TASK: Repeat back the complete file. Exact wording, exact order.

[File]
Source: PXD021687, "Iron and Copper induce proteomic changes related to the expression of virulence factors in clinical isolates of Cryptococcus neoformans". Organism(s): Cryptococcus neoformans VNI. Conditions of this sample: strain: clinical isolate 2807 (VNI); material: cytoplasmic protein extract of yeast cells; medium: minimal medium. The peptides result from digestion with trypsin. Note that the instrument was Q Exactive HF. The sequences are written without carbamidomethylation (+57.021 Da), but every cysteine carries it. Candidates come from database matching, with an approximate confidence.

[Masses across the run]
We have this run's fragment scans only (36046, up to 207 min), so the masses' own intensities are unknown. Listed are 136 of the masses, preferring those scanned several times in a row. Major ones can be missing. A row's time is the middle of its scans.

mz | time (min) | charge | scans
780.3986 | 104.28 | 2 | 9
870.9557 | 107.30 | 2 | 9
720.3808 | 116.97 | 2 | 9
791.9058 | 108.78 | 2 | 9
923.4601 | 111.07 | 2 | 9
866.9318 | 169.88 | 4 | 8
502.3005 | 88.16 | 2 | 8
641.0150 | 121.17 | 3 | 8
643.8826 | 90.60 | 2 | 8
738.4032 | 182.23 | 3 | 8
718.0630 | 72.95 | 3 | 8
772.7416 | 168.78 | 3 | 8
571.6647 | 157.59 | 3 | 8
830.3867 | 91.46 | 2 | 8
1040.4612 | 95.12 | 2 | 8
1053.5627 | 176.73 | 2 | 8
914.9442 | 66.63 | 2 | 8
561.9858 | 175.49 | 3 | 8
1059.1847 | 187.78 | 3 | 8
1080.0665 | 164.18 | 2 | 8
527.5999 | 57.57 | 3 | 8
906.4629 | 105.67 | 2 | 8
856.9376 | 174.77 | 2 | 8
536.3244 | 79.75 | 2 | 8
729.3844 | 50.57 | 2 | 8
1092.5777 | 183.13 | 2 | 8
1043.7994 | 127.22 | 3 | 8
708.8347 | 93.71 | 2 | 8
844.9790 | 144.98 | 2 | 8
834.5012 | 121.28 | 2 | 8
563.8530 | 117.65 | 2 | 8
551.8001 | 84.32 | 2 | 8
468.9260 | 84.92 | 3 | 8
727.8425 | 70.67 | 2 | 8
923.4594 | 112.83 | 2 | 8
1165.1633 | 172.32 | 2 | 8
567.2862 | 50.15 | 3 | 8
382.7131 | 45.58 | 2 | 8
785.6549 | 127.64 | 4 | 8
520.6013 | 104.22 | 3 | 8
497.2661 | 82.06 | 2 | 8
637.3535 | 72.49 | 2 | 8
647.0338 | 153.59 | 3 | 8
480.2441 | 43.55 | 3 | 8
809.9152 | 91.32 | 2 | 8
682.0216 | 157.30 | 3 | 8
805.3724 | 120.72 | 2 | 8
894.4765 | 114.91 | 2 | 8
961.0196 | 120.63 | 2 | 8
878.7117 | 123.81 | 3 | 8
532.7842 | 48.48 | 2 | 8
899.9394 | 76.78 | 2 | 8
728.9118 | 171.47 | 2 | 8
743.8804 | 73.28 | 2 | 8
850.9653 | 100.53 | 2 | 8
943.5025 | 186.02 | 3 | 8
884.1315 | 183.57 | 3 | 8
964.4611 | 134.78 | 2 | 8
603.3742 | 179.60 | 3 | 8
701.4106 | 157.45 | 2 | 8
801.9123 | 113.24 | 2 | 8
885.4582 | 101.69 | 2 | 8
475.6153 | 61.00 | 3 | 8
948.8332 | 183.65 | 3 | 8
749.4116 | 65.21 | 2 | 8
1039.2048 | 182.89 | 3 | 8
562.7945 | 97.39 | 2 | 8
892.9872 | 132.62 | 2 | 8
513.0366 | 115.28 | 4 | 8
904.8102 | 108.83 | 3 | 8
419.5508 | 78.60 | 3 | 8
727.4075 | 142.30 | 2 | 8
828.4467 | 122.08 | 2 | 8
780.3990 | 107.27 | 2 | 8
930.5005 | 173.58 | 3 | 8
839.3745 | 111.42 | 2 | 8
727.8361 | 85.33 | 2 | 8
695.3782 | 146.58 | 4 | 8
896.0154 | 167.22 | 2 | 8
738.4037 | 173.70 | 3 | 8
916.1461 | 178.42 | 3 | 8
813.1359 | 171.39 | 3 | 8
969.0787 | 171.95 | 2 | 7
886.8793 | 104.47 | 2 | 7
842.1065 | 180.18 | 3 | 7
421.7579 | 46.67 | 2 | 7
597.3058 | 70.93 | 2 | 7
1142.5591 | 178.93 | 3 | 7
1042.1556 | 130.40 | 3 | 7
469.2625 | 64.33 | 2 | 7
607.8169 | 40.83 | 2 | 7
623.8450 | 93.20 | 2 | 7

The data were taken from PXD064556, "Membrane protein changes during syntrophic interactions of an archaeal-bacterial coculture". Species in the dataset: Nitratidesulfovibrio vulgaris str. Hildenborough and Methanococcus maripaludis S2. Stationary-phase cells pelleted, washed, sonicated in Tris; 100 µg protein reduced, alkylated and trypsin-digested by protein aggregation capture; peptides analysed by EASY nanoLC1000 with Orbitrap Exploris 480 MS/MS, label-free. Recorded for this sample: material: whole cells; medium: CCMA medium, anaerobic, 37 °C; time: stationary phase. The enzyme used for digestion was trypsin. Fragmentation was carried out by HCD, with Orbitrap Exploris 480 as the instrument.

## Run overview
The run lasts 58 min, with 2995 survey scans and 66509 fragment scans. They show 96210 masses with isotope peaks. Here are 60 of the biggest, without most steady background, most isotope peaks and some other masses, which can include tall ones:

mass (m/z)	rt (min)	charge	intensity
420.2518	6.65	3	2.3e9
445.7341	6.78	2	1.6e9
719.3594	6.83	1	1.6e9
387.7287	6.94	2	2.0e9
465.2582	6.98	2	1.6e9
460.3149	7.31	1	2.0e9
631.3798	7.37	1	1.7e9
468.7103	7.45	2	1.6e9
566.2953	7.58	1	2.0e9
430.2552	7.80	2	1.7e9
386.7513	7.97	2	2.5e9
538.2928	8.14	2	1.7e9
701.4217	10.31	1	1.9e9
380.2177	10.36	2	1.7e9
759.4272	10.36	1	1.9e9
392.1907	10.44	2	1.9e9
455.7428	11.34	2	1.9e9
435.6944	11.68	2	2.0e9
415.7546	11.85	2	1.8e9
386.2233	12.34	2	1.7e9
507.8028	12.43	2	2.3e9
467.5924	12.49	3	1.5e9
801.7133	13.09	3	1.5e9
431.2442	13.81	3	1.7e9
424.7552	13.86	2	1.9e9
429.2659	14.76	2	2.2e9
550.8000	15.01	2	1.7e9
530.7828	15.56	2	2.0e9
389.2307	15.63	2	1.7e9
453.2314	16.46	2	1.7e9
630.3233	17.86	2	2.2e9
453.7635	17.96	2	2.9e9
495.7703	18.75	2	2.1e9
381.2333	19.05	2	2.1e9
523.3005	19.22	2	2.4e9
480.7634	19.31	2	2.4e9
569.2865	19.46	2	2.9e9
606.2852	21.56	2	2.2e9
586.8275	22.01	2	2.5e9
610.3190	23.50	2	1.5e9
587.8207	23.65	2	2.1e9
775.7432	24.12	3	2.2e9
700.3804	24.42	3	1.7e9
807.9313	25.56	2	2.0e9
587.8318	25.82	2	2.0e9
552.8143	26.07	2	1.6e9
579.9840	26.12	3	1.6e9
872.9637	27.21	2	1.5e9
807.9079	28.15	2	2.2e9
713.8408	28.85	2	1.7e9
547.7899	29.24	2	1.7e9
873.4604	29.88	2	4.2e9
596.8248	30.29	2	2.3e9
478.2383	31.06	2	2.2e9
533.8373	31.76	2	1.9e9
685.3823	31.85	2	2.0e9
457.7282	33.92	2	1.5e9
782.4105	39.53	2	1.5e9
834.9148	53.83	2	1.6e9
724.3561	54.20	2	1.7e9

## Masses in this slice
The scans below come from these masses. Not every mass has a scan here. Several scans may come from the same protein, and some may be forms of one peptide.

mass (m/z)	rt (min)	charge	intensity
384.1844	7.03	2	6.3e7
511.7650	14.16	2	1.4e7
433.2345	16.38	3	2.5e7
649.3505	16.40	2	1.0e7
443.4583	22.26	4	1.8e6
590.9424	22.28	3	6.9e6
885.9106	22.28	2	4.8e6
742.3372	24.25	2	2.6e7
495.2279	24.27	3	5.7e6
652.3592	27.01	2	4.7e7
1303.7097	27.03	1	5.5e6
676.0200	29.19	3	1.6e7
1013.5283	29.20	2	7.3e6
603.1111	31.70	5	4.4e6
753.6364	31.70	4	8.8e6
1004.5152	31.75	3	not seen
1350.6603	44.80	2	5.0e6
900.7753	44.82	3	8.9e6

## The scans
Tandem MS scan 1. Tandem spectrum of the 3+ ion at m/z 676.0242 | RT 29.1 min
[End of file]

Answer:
Source: PXD021687, "Iron and Copper induce proteomic changes related to the expression of virulence factors in clinical isolates of Cryptococcus neoformans". Organism(s): Cryptococcus neoformans VNI. Conditions of this sample: strain: clinical isolate 2807 (VNI); material: cytoplasmic protein extract of yeast cells; medium: minimal medium. The peptides result from digestion with trypsin. Note that the instrument was Q Exactive HF. The sequences are written without carbamidomethylation (+57.021 Da), but every cysteine carries it. Candidates come from database matching, with an approximate confidence.

[Masses across the run]
We have this run's fragment scans only (36046, up to 207 min), so the masses' own intensities are unknown. Listed are 136 of the masses, preferring those scanned several times in a row. Major ones can be missing. A row's time is the middle of its scans.

mz | time (min) | charge | scans
780.3986 | 104.28 | 2 | 9
870.9557 | 107.30 | 2 | 9
720.3808 | 116.97 | 2 | 9
791.9058 | 108.78 | 2 | 9
923.4601 | 111.07 | 2 | 9
866.9318 | 169.88 | 4 | 8
502.3005 | 88.16 | 2 | 8
641.0150 | 121.17 | 3 | 8
643.8826 | 90.60 | 2 | 8
738.4032 | 182.23 | 3 | 8
718.0630 | 72.95 | 3 | 8
772.7416 | 168.78 | 3 | 8
571.6647 | 157.59 | 3 | 8
830.3867 | 91.46 | 2 | 8
1040.4612 | 95.12 | 2 | 8
1053.5627 | 176.73 | 2 | 8
914.9442 | 66.63 | 2 | 8
561.9858 | 175.49 | 3 | 8
1059.1847 | 187.78 | 3 | 8
1080.0665 | 164.18 | 2 | 8
527.5999 | 57.57 | 3 | 8
906.4629 | 105.67 | 2 | 8
856.9376 | 174.77 | 2 | 8
536.3244 | 79.75 | 2 | 8
729.3844 | 50.57 | 2 | 8
1092.5777 | 183.13 | 2 | 8
1043.7994 | 127.22 | 3 | 8
708.8347 | 93.71 | 2 | 8
844.9790 | 144.98 | 2 | 8
834.5012 | 121.28 | 2 | 8
563.8530 | 117.65 | 2 | 8
551.8001 | 84.32 | 2 | 8
468.9260 | 84.92 | 3 | 8
727.8425 | 70.67 | 2 | 8
923.4594 | 112.83 | 2 | 8
1165.1633 | 172.32 | 2 | 8
567.2862 | 50.15 | 3 | 8
382.7131 | 45.58 | 2 | 8
785.6549 | 127.64 | 4 | 8
520.6013 | 104.22 | 3 | 8
497.2661 | 82.06 | 2 | 8
637.3535 | 72.49 | 2 | 8
647.0338 | 153.59 | 3 | 8
480.2441 | 43.55 | 3 | 8
809.9152 | 91.32 | 2 | 8
682.0216 | 157.30 | 3 | 8
805.3724 | 120.72 | 2 | 8
894.4765 | 114.91 | 2 | 8
961.0196 | 120.63 | 2 | 8
878.7117 | 123.81 | 3 | 8
532.7842 | 48.48 | 2 | 8
899.9394 | 76.78 | 2 | 8
728.9118 | 171.47 | 2 | 8
743.8804 | 73.28 | 2 | 8
850.9653 | 100.53 | 2 | 8
943.5025 | 186.02 | 3 | 8
884.1315 | 183.57 | 3 | 8
964.4611 | 134.78 | 2 | 8
603.3742 | 179.60 | 3 | 8
701.4106 | 157.45 | 2 | 8
801.9123 | 113.24 | 2 | 8
885.4582 | 101.69 | 2 | 8
475.6153 | 61.00 | 3 | 8
948.8332 | 183.65 | 3 | 8
749.4116 | 65.21 | 2 | 8
1039.2048 | 182.89 | 3 | 8
562.7945 | 97.39 | 2 | 8
892.9872 | 132.62 | 2 | 8
513.0366 | 115.28 | 4 | 8
904.8102 | 108.83 | 3 | 8
419.5508 | 78.60 | 3 | 8
727.4075 | 142.30 | 2 | 8
828.4467 | 122.08 | 2 | 8
780.3990 | 107.27 | 2 | 8
930.5005 | 173.58 | 3 | 8
839.3745 | 111.42 | 2 | 8
727.8361 | 85.33 | 2 | 8
695.3782 | 146.58 | 4 | 8
896.0154 | 167.22 | 2 | 8
738.4037 | 173.70 | 3 | 8
916.1461 | 178.42 | 3 | 8
813.1359 | 171.39 | 3 | 8
969.0787 | 171.95 | 2 | 7
886.8793 | 104.47 | 2 | 7
842.1065 | 180.18 | 3 | 7
421.7579 | 46.67 | 2 | 7
597.3058 | 70.93 | 2 | 7
1142.5591 | 178.93 | 3 | 7
1042.1556 | 130.40 | 3 | 7
469.2625 | 64.33 | 2 | 7
607.8169 | 40.83 | 2 | 7
623.8450 | 93.20 | 2 | 7

The data were taken from PXD064556, "Membrane protein changes during syntrophic interactions of an archaeal-bacterial coculture". Species in the dataset: Nitratidesulfovibrio vulgaris str. Hildenborough and Methanococcus maripaludis S2. Stationary-phase cells pelleted, washed, sonicated in Tris; 100 µg protein reduced, alkylated and trypsin-digested by protein aggregation capture; peptides analysed by EASY nanoLC1000 with Orbitrap Exploris 480 MS/MS, label-free. Recorded for this sample: material: whole cells; medium: CCMA medium, anaerobic, 37 °C; time: stationary phase. The enzyme used for digestion was trypsin. Fragmentation was carried out by HCD, with Orbitrap Exploris 480 as the instrument.

## Run overview
The run lasts 58 min, with 2995 survey scans and 66509 fragment scans. They show 96210 masses with isotope peaks. Here are 60 of the biggest, without most steady background, most isotope peaks and some other masses, which can include tall ones:

mass (m/z)	rt (min)	charge	intensity
420.2518	6.65	3	2.3e9
445.7341	6.78	2	1.6e9
719.3594	6.83	1	1.6e9
387.7287	6.94	2	2.0e9
465.2582	6.98	2	1.6e9
460.3149	7.31	1	2.0e9
631.3798	7.37	1	1.7e9
468.7103	7.45	2	1.6e9
566.2953	7.58	1	2.0e9
430.2552	7.80	2	1.7e9
386.7513	7.97	2	2.5e9
538.2928	8.14	2	1.7e9
701.4217	10.31	1	1.9e9
380.2177	10.36	2	1.7e9
759.4272	10.36	1	1.9e9
392.1907	10.44	2	1.9e9
455.7428	11.34	2	1.9e9
435.6944	11.68	2	2.0e9
415.7546	11.85	2	1.8e9
386.2233	12.34	2	1.7e9
507.8028	12.43	2	2.3e9
467.5924	12.49	3	1.5e9
801.7133	13.09	3	1.5e9
431.2442	13.81	3	1.7e9
424.7552	13.86	2	1.9e9
429.2659	14.76	2	2.2e9
550.8000	15.01	2	1.7e9
530.7828	15.56	2	2.0e9
389.2307	15.63	2	1.7e9
453.2314	16.46	2	1.7e9
630.3233	17.86	2	2.2e9
453.7635	17.96	2	2.9e9
495.7703	18.75	2	2.1e9
381.2333	19.05	2	2.1e9
523.3005	19.22	2	2.4e9
480.7634	19.31	2	2.4e9
569.2865	19.46	2	2.9e9
606.2852	21.56	2	2.2e9
586.8275	22.01	2	2.5e9
610.3190	23.50	2	1.5e9
587.8207	23.65	2	2.1e9
775.7432	24.12	3	2.2e9
700.3804	24.42	3	1.7e9
807.9313	25.56	2	2.0e9
587.8318	25.82	2	2.0e9
552.8143	26.07	2	1.6e9
579.9840	26.12	3	1.6e9
872.9637	27.21	2	1.5e9
807.9079	28.15	2	2.2e9
713.8408	28.85	2	1.7e9
547.7899	29.24	2	1.7e9
873.4604	29.88	2	4.2e9
596.8248	30.29	2	2.3e9
478.2383	31.06	2	2.2e9
533.8373	31.76	2	1.9e9
685.3823	31.85	2	2.0e9
457.7282	33.92	2	1.5e9
782.4105	39.53	2	1.5e9
834.9148	53.83	2	1.6e9
724.3561	54.20	2	1.7e9

## Masses in this slice
The scans below come from these masses. Not every mass has a scan here. Several scans may come from the same protein, and some may be forms of one peptide.

mass (m/z)	rt (min)	charge	intensity
384.1844	7.03	2	6.3e7
511.7650	14.16	2	1.4e7
433.2345	16.38	3	2.5e7
649.3505	16.40	2	1.0e7
443.4583	22.26	4	1.8e6
590.9424	22.28	3	6.9e6
885.9106	22.28	2	4.8e6
742.3372	24.25	2	2.6e7
495.2279	24.27	3	5.7e6
652.3592	27.01	2	4.7e7
1303.7097	27.03	1	5.5e6
676.0200	29.19	3	1.6e7
1013.5283	29.20	2	7.3e6
603.1111	31.70	5	4.4e6
753.6364	31.70	4	8.8e6
1004.5152	31.75	3	not seen
1350.6603	44.80	2	5.0e6
900.7753	44.82	3	8.9e6

## The scans
Tandem MS scan 1. Tandem spectrum of the 3+ ion at m/z 676.0242 | RT 29.1 min